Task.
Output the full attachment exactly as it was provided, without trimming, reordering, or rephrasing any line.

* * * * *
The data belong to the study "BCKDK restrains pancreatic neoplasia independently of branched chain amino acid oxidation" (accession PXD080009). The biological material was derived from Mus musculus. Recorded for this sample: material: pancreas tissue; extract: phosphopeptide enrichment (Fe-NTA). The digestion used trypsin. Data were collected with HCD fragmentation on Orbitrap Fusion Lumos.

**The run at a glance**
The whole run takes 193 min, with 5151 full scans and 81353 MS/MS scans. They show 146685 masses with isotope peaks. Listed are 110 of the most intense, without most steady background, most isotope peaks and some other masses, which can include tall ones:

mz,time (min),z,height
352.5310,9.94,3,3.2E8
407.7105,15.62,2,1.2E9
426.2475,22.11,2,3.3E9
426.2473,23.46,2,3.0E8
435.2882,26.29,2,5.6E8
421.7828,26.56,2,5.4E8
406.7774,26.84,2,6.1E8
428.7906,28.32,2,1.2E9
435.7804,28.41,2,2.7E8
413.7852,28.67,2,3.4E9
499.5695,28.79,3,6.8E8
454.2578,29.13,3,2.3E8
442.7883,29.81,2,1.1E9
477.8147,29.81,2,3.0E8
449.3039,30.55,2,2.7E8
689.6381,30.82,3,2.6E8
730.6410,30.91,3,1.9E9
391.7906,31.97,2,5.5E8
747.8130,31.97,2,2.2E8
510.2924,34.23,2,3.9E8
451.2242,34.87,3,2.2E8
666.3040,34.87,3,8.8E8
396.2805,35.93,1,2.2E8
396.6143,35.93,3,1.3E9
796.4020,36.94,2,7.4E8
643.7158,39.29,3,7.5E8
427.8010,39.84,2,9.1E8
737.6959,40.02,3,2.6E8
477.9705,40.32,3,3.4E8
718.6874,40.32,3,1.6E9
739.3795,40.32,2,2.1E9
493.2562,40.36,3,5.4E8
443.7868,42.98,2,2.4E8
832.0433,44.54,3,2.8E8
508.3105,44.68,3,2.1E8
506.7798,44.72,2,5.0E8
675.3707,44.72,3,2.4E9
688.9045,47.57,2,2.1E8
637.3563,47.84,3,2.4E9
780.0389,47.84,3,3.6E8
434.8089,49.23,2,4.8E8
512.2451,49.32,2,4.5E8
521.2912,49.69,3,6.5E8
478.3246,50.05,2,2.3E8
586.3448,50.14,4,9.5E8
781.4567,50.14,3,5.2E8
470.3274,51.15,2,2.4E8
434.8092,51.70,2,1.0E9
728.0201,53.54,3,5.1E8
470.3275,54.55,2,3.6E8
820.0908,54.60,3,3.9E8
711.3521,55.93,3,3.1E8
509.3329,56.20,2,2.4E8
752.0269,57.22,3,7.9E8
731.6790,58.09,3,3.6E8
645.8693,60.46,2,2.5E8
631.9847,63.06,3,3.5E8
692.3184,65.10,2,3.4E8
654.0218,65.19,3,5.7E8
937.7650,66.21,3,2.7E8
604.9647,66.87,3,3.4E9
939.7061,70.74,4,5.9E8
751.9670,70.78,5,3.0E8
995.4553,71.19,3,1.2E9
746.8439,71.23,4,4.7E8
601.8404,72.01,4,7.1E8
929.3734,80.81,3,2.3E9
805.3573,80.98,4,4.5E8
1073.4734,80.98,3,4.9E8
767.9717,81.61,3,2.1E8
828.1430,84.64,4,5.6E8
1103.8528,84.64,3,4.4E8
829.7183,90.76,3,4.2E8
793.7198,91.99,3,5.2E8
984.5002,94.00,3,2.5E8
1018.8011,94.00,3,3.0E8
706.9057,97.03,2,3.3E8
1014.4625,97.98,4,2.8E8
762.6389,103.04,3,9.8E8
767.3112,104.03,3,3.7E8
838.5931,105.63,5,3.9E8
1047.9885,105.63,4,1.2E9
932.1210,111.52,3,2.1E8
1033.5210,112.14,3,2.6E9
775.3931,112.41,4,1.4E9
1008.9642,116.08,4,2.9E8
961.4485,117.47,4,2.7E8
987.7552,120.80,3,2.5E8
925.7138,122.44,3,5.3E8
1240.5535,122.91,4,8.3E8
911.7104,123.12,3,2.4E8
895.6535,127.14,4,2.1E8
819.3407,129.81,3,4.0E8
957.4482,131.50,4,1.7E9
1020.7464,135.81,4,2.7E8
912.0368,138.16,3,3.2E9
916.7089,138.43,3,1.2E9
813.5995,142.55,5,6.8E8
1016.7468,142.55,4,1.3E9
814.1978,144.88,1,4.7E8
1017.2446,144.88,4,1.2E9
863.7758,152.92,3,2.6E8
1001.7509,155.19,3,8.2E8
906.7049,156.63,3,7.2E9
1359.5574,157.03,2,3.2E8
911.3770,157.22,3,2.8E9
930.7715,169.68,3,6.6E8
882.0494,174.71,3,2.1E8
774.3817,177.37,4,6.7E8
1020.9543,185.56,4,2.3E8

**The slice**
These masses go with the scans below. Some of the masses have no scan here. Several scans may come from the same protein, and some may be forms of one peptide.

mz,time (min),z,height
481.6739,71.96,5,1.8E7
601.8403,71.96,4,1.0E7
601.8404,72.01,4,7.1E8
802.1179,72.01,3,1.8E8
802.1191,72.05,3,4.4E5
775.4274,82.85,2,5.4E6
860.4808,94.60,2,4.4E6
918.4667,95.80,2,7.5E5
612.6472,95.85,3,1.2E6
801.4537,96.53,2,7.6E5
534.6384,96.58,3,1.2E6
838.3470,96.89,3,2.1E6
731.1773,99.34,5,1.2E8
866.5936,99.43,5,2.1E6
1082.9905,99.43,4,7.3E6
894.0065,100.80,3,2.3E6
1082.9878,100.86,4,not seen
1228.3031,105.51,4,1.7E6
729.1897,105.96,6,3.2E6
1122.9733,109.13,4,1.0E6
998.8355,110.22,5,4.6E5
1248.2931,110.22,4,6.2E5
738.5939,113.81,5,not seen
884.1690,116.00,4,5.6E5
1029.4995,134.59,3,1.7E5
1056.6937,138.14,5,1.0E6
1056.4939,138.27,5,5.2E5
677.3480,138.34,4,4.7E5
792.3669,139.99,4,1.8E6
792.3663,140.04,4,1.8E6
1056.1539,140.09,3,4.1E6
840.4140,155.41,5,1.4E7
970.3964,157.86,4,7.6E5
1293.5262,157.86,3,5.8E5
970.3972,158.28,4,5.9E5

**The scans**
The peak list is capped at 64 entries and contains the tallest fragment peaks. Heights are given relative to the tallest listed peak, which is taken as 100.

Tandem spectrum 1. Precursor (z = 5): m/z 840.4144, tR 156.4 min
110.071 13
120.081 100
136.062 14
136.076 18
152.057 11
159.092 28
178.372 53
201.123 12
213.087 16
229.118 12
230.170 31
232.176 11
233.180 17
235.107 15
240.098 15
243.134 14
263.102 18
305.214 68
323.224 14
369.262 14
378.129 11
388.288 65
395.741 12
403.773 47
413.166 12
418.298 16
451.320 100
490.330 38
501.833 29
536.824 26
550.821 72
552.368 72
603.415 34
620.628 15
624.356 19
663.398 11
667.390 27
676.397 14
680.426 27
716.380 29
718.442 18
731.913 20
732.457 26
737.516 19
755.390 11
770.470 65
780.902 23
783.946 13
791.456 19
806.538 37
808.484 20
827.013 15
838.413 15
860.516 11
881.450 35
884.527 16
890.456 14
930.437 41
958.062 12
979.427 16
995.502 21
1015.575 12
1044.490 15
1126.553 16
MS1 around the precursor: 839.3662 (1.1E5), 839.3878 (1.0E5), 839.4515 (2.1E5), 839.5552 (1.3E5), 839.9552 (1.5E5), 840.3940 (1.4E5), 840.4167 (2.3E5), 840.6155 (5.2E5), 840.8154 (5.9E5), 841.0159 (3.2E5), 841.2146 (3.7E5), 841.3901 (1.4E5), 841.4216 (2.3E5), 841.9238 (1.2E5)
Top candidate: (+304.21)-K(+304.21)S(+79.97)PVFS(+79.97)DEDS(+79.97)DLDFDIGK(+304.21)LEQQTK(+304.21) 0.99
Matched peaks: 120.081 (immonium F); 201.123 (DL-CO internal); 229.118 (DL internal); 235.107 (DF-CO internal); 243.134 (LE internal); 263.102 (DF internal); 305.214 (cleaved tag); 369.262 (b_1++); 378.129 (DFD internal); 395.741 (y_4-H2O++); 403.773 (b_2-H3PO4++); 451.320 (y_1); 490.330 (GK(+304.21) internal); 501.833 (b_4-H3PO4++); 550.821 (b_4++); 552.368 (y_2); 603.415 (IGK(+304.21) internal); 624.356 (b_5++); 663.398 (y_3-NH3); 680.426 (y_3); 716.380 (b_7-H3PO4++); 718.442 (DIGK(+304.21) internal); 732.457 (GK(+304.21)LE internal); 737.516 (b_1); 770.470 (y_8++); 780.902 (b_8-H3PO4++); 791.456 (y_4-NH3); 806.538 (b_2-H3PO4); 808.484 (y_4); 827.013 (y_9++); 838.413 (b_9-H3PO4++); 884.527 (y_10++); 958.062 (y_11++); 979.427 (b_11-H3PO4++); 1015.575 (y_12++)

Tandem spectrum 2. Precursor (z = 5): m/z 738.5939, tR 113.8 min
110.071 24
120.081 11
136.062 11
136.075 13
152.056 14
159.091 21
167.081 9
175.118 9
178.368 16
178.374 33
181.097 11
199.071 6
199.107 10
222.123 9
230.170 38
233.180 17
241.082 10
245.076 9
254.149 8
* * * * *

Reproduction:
The data belong to the study "BCKDK restrains pancreatic neoplasia independently of branched chain amino acid oxidation" (accession PXD080009). The biological material was derived from Mus musculus. Recorded for this sample: material: pancreas tissue; extract: phosphopeptide enrichment (Fe-NTA). The digestion used trypsin. Data were collected with HCD fragmentation on Orbitrap Fusion Lumos.

**The run at a glance**
The whole run takes 193 min, with 5151 full scans and 81353 MS/MS scans. They show 146685 masses with isotope peaks. Listed are 110 of the most intense, without most steady background, most isotope peaks and some other masses, which can include tall ones:

mz,time (min),z,height
352.5310,9.94,3,3.2E8
407.7105,15.62,2,1.2E9
426.2475,22.11,2,3.3E9
426.2473,23.46,2,3.0E8
435.2882,26.29,2,5.6E8
421.7828,26.56,2,5.4E8
406.7774,26.84,2,6.1E8
428.7906,28.32,2,1.2E9
435.7804,28.41,2,2.7E8
413.7852,28.67,2,3.4E9
499.5695,28.79,3,6.8E8
454.2578,29.13,3,2.3E8
442.7883,29.81,2,1.1E9
477.8147,29.81,2,3.0E8
449.3039,30.55,2,2.7E8
689.6381,30.82,3,2.6E8
730.6410,30.91,3,1.9E9
391.7906,31.97,2,5.5E8
747.8130,31.97,2,2.2E8
510.2924,34.23,2,3.9E8
451.2242,34.87,3,2.2E8
666.3040,34.87,3,8.8E8
396.2805,35.93,1,2.2E8
396.6143,35.93,3,1.3E9
796.4020,36.94,2,7.4E8
643.7158,39.29,3,7.5E8
427.8010,39.84,2,9.1E8
737.6959,40.02,3,2.6E8
477.9705,40.32,3,3.4E8
718.6874,40.32,3,1.6E9
739.3795,40.32,2,2.1E9
493.2562,40.36,3,5.4E8
443.7868,42.98,2,2.4E8
832.0433,44.54,3,2.8E8
508.3105,44.68,3,2.1E8
506.7798,44.72,2,5.0E8
675.3707,44.72,3,2.4E9
688.9045,47.57,2,2.1E8
637.3563,47.84,3,2.4E9
780.0389,47.84,3,3.6E8
434.8089,49.23,2,4.8E8
512.2451,49.32,2,4.5E8
521.2912,49.69,3,6.5E8
478.3246,50.05,2,2.3E8
586.3448,50.14,4,9.5E8
781.4567,50.14,3,5.2E8
470.3274,51.15,2,2.4E8
434.8092,51.70,2,1.0E9
728.0201,53.54,3,5.1E8
470.3275,54.55,2,3.6E8
820.0908,54.60,3,3.9E8
711.3521,55.93,3,3.1E8
509.3329,56.20,2,2.4E8
752.0269,57.22,3,7.9E8
731.6790,58.09,3,3.6E8
645.8693,60.46,2,2.5E8
631.9847,63.06,3,3.5E8
692.3184,65.10,2,3.4E8
654.0218,65.19,3,5.7E8
937.7650,66.21,3,2.7E8
604.9647,66.87,3,3.4E9
939.7061,70.74,4,5.9E8
751.9670,70.78,5,3.0E8
995.4553,71.19,3,1.2E9
746.8439,71.23,4,4.7E8
601.8404,72.01,4,7.1E8
929.3734,80.81,3,2.3E9
805.3573,80.98,4,4.5E8
1073.4734,80.98,3,4.9E8
767.9717,81.61,3,2.1E8
828.1430,84.64,4,5.6E8
1103.8528,84.64,3,4.4E8
829.7183,90.76,3,4.2E8
793.7198,91.99,3,5.2E8
984.5002,94.00,3,2.5E8
1018.8011,94.00,3,3.0E8
706.9057,97.03,2,3.3E8
1014.4625,97.98,4,2.8E8
762.6389,103.04,3,9.8E8
767.3112,104.03,3,3.7E8
838.5931,105.63,5,3.9E8
1047.9885,105.63,4,1.2E9
932.1210,111.52,3,2.1E8
1033.5210,112.14,3,2.6E9
775.3931,112.41,4,1.4E9
1008.9642,116.08,4,2.9E8
961.4485,117.47,4,2.7E8
987.7552,120.80,3,2.5E8
925.7138,122.44,3,5.3E8
1240.5535,122.91,4,8.3E8
911.7104,123.12,3,2.4E8
895.6535,127.14,4,2.1E8
819.3407,129.81,3,4.0E8
957.4482,131.50,4,1.7E9
1020.7464,135.81,4,2.7E8
912.0368,138.16,3,3.2E9
916.7089,138.43,3,1.2E9
813.5995,142.55,5,6.8E8
1016.7468,142.55,4,1.3E9
814.1978,144.88,1,4.7E8
1017.2446,144.88,4,1.2E9
863.7758,152.92,3,2.6E8
1001.7509,155.19,3,8.2E8
906.7049,156.63,3,7.2E9
1359.5574,157.03,2,3.2E8
911.3770,157.22,3,2.8E9
930.7715,169.68,3,6.6E8
882.0494,174.71,3,2.1E8
774.3817,177.37,4,6.7E8
1020.9543,185.56,4,2.3E8

**The slice**
These masses go with the scans below. Some of the masses have no scan here. Several scans may come from the same protein, and some may be forms of one peptide.

mz,time (min),z,height
481.6739,71.96,5,1.8E7
601.8403,71.96,4,1.0E7
601.8404,72.01,4,7.1E8
802.1179,72.01,3,1.8E8
802.1191,72.05,3,4.4E5
775.4274,82.85,2,5.4E6
860.4808,94.60,2,4.4E6
918.4667,95.80,2,7.5E5
612.6472,95.85,3,1.2E6
801.4537,96.53,2,7.6E5
534.6384,96.58,3,1.2E6
838.3470,96.89,3,2.1E6
731.1773,99.34,5,1.2E8
866.5936,99.43,5,2.1E6
1082.9905,99.43,4,7.3E6
894.0065,100.80,3,2.3E6
1082.9878,100.86,4,not seen
1228.3031,105.51,4,1.7E6
729.1897,105.96,6,3.2E6
1122.9733,109.13,4,1.0E6
998.8355,110.22,5,4.6E5
1248.2931,110.22,4,6.2E5
738.5939,113.81,5,not seen
884.1690,116.00,4,5.6E5
1029.4995,134.59,3,1.7E5
1056.6937,138.14,5,1.0E6
1056.4939,138.27,5,5.2E5
677.3480,138.34,4,4.7E5
792.3669,139.99,4,1.8E6
792.3663,140.04,4,1.8E6
1056.1539,140.09,3,4.1E6
840.4140,155.41,5,1.4E7
970.3964,157.86,4,7.6E5
1293.5262,157.86,3,5.8E5
970.3972,158.28,4,5.9E5

**The scans**
The peak list is capped at 64 entries and contains the tallest fragment peaks. Heights are given relative to the tallest listed peak, which is taken as 100.

Tandem spectrum 1. Precursor (z = 5): m/z 840.4144, tR 156.4 min
110.071 13
120.081 100
136.062 14
136.076 18
152.057 11
159.092 28
178.372 53
201.123 12
213.087 16
229.118 12
230.170 31
232.176 11
233.180 17
235.107 15
240.098 15
243.134 14
263.102 18
305.214 68
323.224 14
369.262 14
378.129 11
388.288 65
395.741 12
403.773 47
413.166 12
418.298 16
451.320 100
490.330 38
501.833 29
536.824 26
550.821 72
552.368 72
603.415 34
620.628 15
624.356 19
663.398 11
667.390 27
676.397 14
680.426 27
716.380 29
718.442 18
731.913 20
732.457 26
737.516 19
755.390 11
770.470 65
780.902 23
783.946 13
791.456 19
806.538 37
808.484 20
827.013 15
838.413 15
860.516 11
881.450 35
884.527 16
890.456 14
930.437 41
958.062 12
979.427 16
995.502 21
1015.575 12
1044.490 15
1126.553 16
MS1 around the precursor: 839.3662 (1.1E5), 839.3878 (1.0E5), 839.4515 (2.1E5), 839.5552 (1.3E5), 839.9552 (1.5E5), 840.3940 (1.4E5), 840.4167 (2.3E5), 840.6155 (5.2E5), 840.8154 (5.9E5), 841.0159 (3.2E5), 841.2146 (3.7E5), 841.3901 (1.4E5), 841.4216 (2.3E5), 841.9238 (1.2E5)
Top candidate: (+304.21)-K(+304.21)S(+79.97)PVFS(+79.97)DEDS(+79.97)DLDFDIGK(+304.21)LEQQTK(+304.21) 0.99
Matched peaks: 120.081 (immonium F); 201.123 (DL-CO internal); 229.118 (DL internal); 235.107 (DF-CO internal); 243.134 (LE internal); 263.102 (DF internal); 305.214 (cleaved tag); 369.262 (b_1++); 378.129 (DFD internal); 395.741 (y_4-H2O++); 403.773 (b_2-H3PO4++); 451.320 (y_1); 490.330 (GK(+304.21) internal); 501.833 (b_4-H3PO4++); 550.821 (b_4++); 552.368 (y_2); 603.415 (IGK(+304.21) internal); 624.356 (b_5++); 663.398 (y_3-NH3); 680.426 (y_3); 716.380 (b_7-H3PO4++); 718.442 (DIGK(+304.21) internal); 732.457 (GK(+304.21)LE internal); 737.516 (b_1); 770.470 (y_8++); 780.902 (b_8-H3PO4++); 791.456 (y_4-NH3); 806.538 (b_2-H3PO4); 808.484 (y_4); 827.013 (y_9++); 838.413 (b_9-H3PO4++); 884.527 (y_10++); 958.062 (y_11++); 979.427 (b_11-H3PO4++); 1015.575 (y_12++)

Tandem spectrum 2. Precursor (z = 5): m/z 738.5939, tR 113.8 min
110.071 24
120.081 11
136.062 11
136.075 13
152.056 14
159.091 21
167.081 9
175.118 9
178.368 16
178.374 33
181.097 11
199.071 6
199.107 10
222.123 9
230.170 38
233.180 17
241.082 10
245.076 9
254.149 8